One of the overrides has a second parameter, which is a ValidationContext type. This allows for getting the full object instance so if values need to be compared with different properties in the model. This also returns a ValidationResult type which allows for a custom error message to be returned.

// ValidationAttribute.cs
public virtual bool IsValid(object? value) {
protected virtual ValidationResult? IsValid(object? value, ValidationContext validationContext) {

Within that, the validation can be performed.

For our custom validation, the rule is to validate whether the customer is 18 years old or old. If they are under 18, the validation throws an error.

The first is to convert the value from an object to a string. If the string is empty, it can be returned as successful because the Required attribute can handle this.

Afterwards, the string needs to be converted into a DateTime type. If it can't be, an error message is displayed.

It then works out the minimum date for the date of birth and compares it to the date of birth inputted. If the inputted date of birth is greater than the minimum one, it throws an error. Otherwise, a successful response is returned.

// CustomerDateOfBirthValidation.cs
public class CustomerDateOfBirthValidation : ValidationAttribute
	public const string MINIMUM_DATE_OF_BIRTH = "The customer is younger than 18 years old";

	/// <summary>
	/// Minimum age 
	/// </summary>
	private int minAge = 18;

	/// <summary>
	/// Whether the date of birth is valid.
	/// </summary>
	/// <param name="value"></param>
	/// <returns></returns>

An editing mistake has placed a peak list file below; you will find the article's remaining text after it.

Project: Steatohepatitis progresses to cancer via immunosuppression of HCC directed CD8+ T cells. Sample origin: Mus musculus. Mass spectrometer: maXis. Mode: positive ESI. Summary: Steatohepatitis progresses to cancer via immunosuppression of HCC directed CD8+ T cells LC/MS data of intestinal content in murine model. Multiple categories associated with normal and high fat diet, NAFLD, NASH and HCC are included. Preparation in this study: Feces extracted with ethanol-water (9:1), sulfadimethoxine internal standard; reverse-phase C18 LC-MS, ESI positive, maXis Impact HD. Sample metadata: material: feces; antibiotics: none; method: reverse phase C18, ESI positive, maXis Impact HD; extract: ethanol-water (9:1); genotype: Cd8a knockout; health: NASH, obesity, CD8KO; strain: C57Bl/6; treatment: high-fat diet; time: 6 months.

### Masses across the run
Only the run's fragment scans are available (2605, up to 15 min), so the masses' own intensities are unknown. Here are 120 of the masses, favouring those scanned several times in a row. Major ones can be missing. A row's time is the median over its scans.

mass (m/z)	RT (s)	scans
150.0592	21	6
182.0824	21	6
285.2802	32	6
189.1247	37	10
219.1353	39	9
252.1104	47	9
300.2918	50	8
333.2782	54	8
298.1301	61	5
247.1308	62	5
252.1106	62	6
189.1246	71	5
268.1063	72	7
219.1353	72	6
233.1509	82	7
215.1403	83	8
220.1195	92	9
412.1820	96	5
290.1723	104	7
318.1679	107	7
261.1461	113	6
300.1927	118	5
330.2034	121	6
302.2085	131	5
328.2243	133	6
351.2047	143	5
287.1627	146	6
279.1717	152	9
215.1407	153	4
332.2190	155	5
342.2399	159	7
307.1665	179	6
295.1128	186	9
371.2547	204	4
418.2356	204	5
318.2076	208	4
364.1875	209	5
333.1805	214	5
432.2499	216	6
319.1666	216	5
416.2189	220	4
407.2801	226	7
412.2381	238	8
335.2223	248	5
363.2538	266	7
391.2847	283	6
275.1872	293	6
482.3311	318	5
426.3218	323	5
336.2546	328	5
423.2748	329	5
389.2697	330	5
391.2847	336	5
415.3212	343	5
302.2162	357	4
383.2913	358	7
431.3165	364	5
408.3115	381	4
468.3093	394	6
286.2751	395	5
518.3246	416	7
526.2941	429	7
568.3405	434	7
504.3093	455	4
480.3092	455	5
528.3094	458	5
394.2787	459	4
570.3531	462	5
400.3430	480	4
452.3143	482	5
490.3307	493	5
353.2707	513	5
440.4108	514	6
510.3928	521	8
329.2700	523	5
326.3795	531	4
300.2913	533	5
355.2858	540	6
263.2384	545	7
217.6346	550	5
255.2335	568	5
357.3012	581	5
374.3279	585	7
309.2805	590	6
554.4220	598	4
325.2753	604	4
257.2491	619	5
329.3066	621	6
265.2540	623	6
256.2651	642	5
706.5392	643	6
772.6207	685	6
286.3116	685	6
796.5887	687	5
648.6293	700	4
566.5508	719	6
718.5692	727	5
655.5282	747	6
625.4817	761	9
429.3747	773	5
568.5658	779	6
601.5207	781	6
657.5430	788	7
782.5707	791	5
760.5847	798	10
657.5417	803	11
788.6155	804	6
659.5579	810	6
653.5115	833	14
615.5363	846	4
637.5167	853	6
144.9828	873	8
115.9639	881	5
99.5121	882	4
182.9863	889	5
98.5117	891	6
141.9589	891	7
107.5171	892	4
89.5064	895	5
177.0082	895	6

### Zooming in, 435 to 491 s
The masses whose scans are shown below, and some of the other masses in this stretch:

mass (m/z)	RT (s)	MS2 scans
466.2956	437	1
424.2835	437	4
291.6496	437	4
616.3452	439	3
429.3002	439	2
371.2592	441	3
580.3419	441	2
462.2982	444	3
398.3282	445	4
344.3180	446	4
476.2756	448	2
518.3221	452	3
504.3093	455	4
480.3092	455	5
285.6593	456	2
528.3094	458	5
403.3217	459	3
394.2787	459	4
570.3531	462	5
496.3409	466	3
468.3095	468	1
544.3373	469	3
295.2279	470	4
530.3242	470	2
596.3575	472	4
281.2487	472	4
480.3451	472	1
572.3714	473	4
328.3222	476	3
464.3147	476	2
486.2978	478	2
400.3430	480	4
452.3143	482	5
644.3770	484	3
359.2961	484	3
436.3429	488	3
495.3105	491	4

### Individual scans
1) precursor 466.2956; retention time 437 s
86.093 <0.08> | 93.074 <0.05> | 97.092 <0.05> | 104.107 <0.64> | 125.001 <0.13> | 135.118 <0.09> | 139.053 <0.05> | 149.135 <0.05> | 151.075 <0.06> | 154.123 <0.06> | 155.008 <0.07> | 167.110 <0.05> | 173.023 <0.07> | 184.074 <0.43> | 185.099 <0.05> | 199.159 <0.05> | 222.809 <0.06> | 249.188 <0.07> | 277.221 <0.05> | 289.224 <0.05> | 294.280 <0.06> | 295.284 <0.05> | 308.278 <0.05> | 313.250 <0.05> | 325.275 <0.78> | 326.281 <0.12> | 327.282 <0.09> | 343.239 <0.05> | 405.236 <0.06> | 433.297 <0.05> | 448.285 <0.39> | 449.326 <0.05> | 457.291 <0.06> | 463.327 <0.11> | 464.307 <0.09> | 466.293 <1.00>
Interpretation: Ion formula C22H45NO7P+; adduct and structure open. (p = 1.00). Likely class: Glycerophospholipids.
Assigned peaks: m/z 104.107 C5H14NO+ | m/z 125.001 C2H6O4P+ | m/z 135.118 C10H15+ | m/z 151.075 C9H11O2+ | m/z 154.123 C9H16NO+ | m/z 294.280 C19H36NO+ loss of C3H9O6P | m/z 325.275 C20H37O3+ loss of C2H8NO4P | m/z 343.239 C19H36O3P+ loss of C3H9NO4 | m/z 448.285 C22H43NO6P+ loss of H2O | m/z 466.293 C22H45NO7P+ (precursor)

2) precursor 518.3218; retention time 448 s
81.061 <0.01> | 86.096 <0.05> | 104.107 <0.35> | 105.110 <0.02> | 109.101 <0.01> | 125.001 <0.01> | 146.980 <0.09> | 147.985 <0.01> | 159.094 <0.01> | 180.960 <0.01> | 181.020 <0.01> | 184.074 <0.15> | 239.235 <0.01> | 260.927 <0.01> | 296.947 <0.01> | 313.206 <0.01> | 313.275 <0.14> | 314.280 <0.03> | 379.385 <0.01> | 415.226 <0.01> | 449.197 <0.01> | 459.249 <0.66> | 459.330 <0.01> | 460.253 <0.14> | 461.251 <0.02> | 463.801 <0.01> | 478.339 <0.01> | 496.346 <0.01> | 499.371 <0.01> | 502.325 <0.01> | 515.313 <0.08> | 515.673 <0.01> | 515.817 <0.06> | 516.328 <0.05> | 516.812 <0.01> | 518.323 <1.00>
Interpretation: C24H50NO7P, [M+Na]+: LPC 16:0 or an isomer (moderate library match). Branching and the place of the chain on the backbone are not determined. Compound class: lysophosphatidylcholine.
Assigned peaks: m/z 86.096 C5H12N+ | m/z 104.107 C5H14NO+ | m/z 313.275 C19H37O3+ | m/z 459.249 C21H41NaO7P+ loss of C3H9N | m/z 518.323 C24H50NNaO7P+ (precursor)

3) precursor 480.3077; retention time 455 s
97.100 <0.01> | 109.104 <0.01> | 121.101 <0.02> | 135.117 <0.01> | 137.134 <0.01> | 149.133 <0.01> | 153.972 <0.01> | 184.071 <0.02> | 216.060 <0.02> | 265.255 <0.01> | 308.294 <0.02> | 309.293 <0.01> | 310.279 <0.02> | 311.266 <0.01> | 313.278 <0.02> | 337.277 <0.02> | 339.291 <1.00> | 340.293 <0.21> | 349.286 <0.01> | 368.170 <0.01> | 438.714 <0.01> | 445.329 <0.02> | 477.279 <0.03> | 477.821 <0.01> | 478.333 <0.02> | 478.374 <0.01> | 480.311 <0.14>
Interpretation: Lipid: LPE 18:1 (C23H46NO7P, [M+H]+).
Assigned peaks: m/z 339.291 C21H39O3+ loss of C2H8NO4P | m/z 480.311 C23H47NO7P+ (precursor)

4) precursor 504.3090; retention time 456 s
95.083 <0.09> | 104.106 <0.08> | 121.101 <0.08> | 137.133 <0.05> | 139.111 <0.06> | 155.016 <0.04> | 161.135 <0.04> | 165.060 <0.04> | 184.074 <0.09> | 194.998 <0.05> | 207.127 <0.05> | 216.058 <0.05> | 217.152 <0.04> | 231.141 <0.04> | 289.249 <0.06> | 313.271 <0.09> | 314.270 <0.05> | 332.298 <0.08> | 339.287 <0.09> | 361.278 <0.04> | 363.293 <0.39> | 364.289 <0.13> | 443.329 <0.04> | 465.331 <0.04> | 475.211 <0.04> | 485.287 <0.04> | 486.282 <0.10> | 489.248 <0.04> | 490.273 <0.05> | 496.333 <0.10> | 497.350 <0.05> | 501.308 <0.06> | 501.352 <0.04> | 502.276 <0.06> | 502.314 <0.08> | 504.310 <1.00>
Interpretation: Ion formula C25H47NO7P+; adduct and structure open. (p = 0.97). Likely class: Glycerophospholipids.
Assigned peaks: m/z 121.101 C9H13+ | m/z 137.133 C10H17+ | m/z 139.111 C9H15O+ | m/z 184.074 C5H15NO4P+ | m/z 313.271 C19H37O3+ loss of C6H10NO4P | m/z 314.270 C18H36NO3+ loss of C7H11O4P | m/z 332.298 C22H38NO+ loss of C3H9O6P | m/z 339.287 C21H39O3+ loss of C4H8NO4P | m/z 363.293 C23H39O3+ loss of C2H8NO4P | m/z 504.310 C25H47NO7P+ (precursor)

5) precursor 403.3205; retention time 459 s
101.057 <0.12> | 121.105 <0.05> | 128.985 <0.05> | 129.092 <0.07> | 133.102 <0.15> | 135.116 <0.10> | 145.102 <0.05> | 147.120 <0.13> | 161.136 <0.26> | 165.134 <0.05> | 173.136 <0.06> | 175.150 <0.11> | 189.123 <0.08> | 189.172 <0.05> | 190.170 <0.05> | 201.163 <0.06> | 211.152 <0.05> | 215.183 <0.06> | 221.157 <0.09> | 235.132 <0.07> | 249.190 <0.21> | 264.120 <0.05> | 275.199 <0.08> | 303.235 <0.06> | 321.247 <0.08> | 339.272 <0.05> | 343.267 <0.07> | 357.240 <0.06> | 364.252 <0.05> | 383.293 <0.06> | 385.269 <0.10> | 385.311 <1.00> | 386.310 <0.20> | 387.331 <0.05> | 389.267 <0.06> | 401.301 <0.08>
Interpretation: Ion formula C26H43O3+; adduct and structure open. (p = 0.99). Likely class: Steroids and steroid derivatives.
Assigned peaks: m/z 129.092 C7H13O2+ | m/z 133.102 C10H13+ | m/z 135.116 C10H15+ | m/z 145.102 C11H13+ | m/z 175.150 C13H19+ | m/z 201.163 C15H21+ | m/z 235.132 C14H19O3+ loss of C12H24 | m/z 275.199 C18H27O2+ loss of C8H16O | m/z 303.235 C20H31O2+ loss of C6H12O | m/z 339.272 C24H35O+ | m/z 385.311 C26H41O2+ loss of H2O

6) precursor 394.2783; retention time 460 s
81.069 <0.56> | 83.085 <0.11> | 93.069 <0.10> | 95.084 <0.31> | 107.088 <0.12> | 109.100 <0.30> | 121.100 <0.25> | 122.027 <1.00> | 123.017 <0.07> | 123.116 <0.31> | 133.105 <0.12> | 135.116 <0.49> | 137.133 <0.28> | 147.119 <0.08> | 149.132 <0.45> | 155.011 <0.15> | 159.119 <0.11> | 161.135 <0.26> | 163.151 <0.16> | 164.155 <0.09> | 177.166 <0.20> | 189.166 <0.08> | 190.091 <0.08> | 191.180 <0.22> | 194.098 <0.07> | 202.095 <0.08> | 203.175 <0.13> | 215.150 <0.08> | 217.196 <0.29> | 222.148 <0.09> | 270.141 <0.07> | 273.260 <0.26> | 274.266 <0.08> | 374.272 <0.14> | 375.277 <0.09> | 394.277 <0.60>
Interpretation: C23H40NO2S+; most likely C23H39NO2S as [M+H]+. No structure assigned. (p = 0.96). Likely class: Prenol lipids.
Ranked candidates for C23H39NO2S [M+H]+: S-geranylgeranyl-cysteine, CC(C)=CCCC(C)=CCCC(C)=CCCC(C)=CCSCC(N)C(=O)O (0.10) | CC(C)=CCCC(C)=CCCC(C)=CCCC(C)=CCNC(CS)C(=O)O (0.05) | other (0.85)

protected override ValidationResult? IsValid(object? value, ValidationContext validationContext)
		var valueString = value != null ? value.ToString() : null;

		if (string.IsNullOrWhiteSpace(valueString))
			// No value, so return success.
			return ValidationResult.Success;

		// Convert to date time.
		if (!DateTime.TryParse(valueString, out DateTime dob))
			// Not a valid date, so return error.
			return new ValidationResult("Unable to convert the date of birth to a valid date");

		// Minimum date of birth
		var minDateOfBirth = DateTime.Now.Date.AddYears(minAge * -1);

		if (dob > minDateOfBirth)
			// Under minimum date of birth, so return error.
			return new ValidationResult(MINIMUM_DATE_OF_BIRTH);

		// Return success
		return ValidationResult.Success;

This can be applied to a property in the CustomerModel like this:

public class CustomerModel

	[DataType(DataType.Date), Required, CustomerDateOfBirthValidation]
	public DateTime? DateOfBirth { get; init; }

More information

Watch our video where we talk through Data Annotation validators in more depth, and show how they can work in an ASP.NET Core Web API.

In-addition, the code example that is used in this example can be downloaded.

Using it in MVC is much the same

This example shows how to use Data Annotation validators in an ASP.NET Core Web API, but it's much the same when using MVC. A model is created, and Data Annotation validators can be assigned to each property.

However, the behaviour of a validation result needs to be explictly set. When using the ApiController attribute in a controller, if a model does not meet the validation, it returns a 400 response with a list of all the errors. This would normally be used in an ASP.NET Core Web API.

But when this is not present, the action will run as normal. Fortunately, a ModelState instance can be called inside an action, and within that, there is an IsValid property. If this is set to false, the model has failed validation.

With this in mind, different responses can be returned on whether a validation has successfully passed or not.